One of its main goals is the launch of Artemis I, an unmanned lunar mission designed to show that the Orion spacecraft and the Space Launch System missile will be able to send humans to our lunar neighbor. But first, NASA plans to make some noise with this month’s fiery SLS test.
NASA is nearing the end of its Green Run test series that puts the base stage – which the agency describes as “the backbone of an SLS missile” – through its paces before it actually takes off from this rock at some point in the future.
The eighth and final part of the test series could happen around January 17th when NASA starts an exciting hot fire.
“The upcoming hot fire test will fire all four RS-25 engines simultaneously for up to eight minutes to simulate base stage performance during launch.” NASA said in a statement Tuesday.
While developing it, it is still at the center of NASA’s ambitious plans to return humans to the moon by 2024 through the Artemis program. Report from last year Based on program costs, SLS setbacks, and scheduling impacts from the coronavirus pandemic.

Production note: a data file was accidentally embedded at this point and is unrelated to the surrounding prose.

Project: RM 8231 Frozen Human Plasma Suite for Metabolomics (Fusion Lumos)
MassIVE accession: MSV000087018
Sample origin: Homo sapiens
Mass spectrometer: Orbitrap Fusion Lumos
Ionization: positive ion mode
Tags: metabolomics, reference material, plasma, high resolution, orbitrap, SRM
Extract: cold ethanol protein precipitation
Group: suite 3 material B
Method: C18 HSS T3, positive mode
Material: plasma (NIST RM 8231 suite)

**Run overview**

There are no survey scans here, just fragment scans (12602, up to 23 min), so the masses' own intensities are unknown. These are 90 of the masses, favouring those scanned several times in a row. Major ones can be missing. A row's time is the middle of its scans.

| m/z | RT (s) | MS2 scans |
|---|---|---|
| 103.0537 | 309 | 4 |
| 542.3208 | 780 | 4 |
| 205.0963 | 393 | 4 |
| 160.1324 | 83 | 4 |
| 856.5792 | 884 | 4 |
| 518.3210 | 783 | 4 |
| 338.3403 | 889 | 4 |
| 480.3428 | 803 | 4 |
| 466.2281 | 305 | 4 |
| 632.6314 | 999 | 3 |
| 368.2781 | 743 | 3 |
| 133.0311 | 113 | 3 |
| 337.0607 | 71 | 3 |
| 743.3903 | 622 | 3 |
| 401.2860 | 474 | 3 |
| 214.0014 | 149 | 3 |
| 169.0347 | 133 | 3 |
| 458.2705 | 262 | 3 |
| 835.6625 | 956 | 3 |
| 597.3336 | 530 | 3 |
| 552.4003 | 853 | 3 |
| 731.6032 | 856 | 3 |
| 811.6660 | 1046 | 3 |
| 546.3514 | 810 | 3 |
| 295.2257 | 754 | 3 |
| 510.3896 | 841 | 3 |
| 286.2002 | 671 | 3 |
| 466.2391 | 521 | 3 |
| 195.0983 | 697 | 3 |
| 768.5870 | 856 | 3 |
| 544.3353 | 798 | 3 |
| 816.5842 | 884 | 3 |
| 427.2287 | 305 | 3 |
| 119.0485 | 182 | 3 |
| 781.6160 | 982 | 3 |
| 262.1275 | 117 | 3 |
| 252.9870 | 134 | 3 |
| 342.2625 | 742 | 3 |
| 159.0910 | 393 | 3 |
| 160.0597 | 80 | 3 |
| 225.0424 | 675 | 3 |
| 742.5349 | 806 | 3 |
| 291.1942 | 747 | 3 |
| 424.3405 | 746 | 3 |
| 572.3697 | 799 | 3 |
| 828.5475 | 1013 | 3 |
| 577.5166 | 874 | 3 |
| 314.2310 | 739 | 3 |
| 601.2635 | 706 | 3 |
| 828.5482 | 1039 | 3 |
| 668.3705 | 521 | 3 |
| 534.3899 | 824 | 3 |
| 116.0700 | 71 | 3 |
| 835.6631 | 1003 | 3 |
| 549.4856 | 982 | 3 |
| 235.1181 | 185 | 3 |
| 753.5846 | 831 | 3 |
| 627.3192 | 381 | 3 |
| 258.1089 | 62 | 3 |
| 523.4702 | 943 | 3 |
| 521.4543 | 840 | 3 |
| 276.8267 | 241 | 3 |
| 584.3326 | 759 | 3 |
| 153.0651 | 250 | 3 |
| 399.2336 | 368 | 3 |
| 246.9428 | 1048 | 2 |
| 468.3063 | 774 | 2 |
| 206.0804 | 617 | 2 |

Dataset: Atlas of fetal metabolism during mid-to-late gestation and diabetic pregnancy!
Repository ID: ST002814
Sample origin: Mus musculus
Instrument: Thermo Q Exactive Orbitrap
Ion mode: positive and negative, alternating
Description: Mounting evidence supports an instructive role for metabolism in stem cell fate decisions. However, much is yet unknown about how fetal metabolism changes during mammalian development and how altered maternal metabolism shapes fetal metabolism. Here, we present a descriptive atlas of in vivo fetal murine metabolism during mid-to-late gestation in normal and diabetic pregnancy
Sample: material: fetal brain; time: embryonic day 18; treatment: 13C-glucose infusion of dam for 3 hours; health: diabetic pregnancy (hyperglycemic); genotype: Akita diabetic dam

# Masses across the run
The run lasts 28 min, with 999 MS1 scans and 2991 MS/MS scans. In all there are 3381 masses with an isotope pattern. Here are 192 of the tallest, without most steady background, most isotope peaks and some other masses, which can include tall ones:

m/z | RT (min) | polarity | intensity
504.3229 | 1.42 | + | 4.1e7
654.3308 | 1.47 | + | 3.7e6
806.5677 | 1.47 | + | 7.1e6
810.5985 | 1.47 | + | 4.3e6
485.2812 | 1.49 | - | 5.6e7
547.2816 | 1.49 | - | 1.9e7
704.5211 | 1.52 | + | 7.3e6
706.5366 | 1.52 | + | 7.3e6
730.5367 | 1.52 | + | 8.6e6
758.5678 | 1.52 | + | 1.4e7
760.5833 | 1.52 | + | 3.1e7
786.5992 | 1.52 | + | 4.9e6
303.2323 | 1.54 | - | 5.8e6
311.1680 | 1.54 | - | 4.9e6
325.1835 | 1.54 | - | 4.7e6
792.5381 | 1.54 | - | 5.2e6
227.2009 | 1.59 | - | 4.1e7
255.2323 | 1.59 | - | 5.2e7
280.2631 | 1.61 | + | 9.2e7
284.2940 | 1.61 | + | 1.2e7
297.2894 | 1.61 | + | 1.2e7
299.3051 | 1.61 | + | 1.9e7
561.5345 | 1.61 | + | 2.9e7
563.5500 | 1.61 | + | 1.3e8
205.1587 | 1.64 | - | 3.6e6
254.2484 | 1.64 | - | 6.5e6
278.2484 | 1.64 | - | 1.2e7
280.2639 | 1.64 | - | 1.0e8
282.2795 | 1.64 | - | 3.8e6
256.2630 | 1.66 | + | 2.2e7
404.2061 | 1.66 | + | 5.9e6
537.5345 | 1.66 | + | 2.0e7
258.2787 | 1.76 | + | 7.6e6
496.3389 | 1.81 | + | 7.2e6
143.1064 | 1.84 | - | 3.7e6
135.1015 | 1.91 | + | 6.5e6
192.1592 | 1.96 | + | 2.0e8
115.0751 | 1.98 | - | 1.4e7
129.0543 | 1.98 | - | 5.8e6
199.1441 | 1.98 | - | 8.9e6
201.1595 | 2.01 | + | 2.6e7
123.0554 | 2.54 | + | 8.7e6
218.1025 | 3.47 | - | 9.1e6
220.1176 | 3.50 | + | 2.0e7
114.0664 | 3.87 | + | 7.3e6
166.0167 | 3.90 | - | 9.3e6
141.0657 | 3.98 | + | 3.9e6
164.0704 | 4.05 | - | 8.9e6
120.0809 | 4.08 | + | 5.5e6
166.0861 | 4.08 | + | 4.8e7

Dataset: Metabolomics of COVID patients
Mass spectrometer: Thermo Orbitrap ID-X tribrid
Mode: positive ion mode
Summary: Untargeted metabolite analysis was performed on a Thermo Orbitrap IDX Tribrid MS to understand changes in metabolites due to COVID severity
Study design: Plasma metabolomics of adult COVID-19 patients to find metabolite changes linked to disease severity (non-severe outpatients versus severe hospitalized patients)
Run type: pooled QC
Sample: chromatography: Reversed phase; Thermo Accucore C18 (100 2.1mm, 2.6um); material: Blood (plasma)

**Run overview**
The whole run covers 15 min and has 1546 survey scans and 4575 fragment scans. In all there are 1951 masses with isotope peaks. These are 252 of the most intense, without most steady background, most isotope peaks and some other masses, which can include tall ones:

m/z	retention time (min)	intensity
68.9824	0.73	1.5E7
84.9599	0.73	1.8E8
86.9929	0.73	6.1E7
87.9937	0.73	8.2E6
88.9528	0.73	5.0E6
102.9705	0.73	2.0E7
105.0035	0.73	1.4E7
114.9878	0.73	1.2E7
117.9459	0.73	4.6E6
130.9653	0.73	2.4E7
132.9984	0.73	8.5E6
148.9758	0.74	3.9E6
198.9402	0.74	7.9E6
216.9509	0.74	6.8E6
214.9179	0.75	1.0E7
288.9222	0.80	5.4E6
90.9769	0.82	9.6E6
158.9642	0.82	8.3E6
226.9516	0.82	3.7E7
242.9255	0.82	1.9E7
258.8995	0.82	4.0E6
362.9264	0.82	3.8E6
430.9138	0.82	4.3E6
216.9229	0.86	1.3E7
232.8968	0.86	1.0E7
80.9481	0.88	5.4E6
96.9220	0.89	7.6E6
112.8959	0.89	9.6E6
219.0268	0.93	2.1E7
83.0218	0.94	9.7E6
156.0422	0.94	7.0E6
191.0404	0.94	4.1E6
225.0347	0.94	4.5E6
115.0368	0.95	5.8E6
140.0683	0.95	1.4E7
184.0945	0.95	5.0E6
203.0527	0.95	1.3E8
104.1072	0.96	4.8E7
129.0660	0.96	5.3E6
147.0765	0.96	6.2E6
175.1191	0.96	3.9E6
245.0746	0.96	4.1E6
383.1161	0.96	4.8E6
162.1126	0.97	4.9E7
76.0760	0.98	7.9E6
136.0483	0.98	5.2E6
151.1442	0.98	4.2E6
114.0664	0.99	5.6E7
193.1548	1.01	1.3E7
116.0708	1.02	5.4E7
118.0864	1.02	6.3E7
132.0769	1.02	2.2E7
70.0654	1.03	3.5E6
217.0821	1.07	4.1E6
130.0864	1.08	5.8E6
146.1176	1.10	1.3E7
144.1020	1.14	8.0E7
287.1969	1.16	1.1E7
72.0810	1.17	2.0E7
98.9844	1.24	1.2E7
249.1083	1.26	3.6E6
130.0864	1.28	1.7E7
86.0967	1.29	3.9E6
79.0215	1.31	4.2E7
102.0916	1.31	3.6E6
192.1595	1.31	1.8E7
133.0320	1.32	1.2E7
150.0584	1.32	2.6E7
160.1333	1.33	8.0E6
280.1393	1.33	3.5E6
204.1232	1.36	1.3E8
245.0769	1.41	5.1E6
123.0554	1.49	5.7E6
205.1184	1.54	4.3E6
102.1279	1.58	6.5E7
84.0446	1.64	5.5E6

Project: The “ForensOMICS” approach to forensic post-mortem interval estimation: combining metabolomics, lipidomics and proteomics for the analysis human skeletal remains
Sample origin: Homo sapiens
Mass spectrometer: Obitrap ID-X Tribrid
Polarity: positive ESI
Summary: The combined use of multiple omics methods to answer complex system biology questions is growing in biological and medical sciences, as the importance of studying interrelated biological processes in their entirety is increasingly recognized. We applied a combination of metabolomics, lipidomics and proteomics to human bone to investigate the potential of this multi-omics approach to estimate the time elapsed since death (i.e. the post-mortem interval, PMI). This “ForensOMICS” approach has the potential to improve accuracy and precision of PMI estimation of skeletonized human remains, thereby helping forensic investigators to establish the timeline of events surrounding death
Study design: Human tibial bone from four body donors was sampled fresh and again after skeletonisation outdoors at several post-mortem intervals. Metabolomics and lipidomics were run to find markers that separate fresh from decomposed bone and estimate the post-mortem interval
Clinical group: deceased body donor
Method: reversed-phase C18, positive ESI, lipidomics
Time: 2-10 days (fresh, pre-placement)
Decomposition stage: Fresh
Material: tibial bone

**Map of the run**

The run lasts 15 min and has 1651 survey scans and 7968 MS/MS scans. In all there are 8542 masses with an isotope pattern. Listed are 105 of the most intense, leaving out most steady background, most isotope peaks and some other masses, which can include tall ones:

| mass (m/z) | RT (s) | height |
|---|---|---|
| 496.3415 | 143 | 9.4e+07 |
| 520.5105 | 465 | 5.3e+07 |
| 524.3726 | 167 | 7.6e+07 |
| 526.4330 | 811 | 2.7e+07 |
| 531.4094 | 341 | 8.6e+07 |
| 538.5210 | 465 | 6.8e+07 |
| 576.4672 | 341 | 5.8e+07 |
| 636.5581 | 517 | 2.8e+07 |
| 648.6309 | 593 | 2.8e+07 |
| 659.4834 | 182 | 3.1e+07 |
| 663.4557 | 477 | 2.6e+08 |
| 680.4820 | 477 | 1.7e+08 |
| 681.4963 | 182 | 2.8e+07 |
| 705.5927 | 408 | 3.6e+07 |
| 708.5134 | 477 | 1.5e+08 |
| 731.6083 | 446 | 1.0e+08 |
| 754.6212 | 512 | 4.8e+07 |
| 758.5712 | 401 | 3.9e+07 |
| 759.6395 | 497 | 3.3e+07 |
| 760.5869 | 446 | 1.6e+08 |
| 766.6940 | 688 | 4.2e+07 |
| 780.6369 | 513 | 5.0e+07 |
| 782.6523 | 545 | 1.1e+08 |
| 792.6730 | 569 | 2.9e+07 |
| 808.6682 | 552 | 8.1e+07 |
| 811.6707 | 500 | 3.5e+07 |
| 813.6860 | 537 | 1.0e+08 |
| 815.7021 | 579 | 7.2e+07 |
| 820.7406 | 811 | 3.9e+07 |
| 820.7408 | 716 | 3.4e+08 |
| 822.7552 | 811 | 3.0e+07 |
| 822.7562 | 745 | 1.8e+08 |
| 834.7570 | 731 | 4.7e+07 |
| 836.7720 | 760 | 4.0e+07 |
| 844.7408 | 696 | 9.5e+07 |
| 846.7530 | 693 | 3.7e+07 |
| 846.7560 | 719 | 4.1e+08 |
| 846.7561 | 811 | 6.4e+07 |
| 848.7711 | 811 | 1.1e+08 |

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Test fires are so much fun, as we saw last year when it wasAnd sand turned into glass.
The SLS Green Run test will take place at Stennis Space Center in Mississippi, and it comes after NASA worked to solve an unexpected problem in a previous test, a wet dress rehearsal that marks the first time that cryogenic or supercooled liquid fuels have been used. Two large primary-stage SLS tanks to drain from. “
The rehearsal stopped a little early, but NASA traced the problem down to a timing issue that was later corrected that shouldn’t affect the hot fire. If all goes well, NASA will remain on track for a potential late 2021 launch of Artemis I.
Each successful test brings the moon a little closer within human reach.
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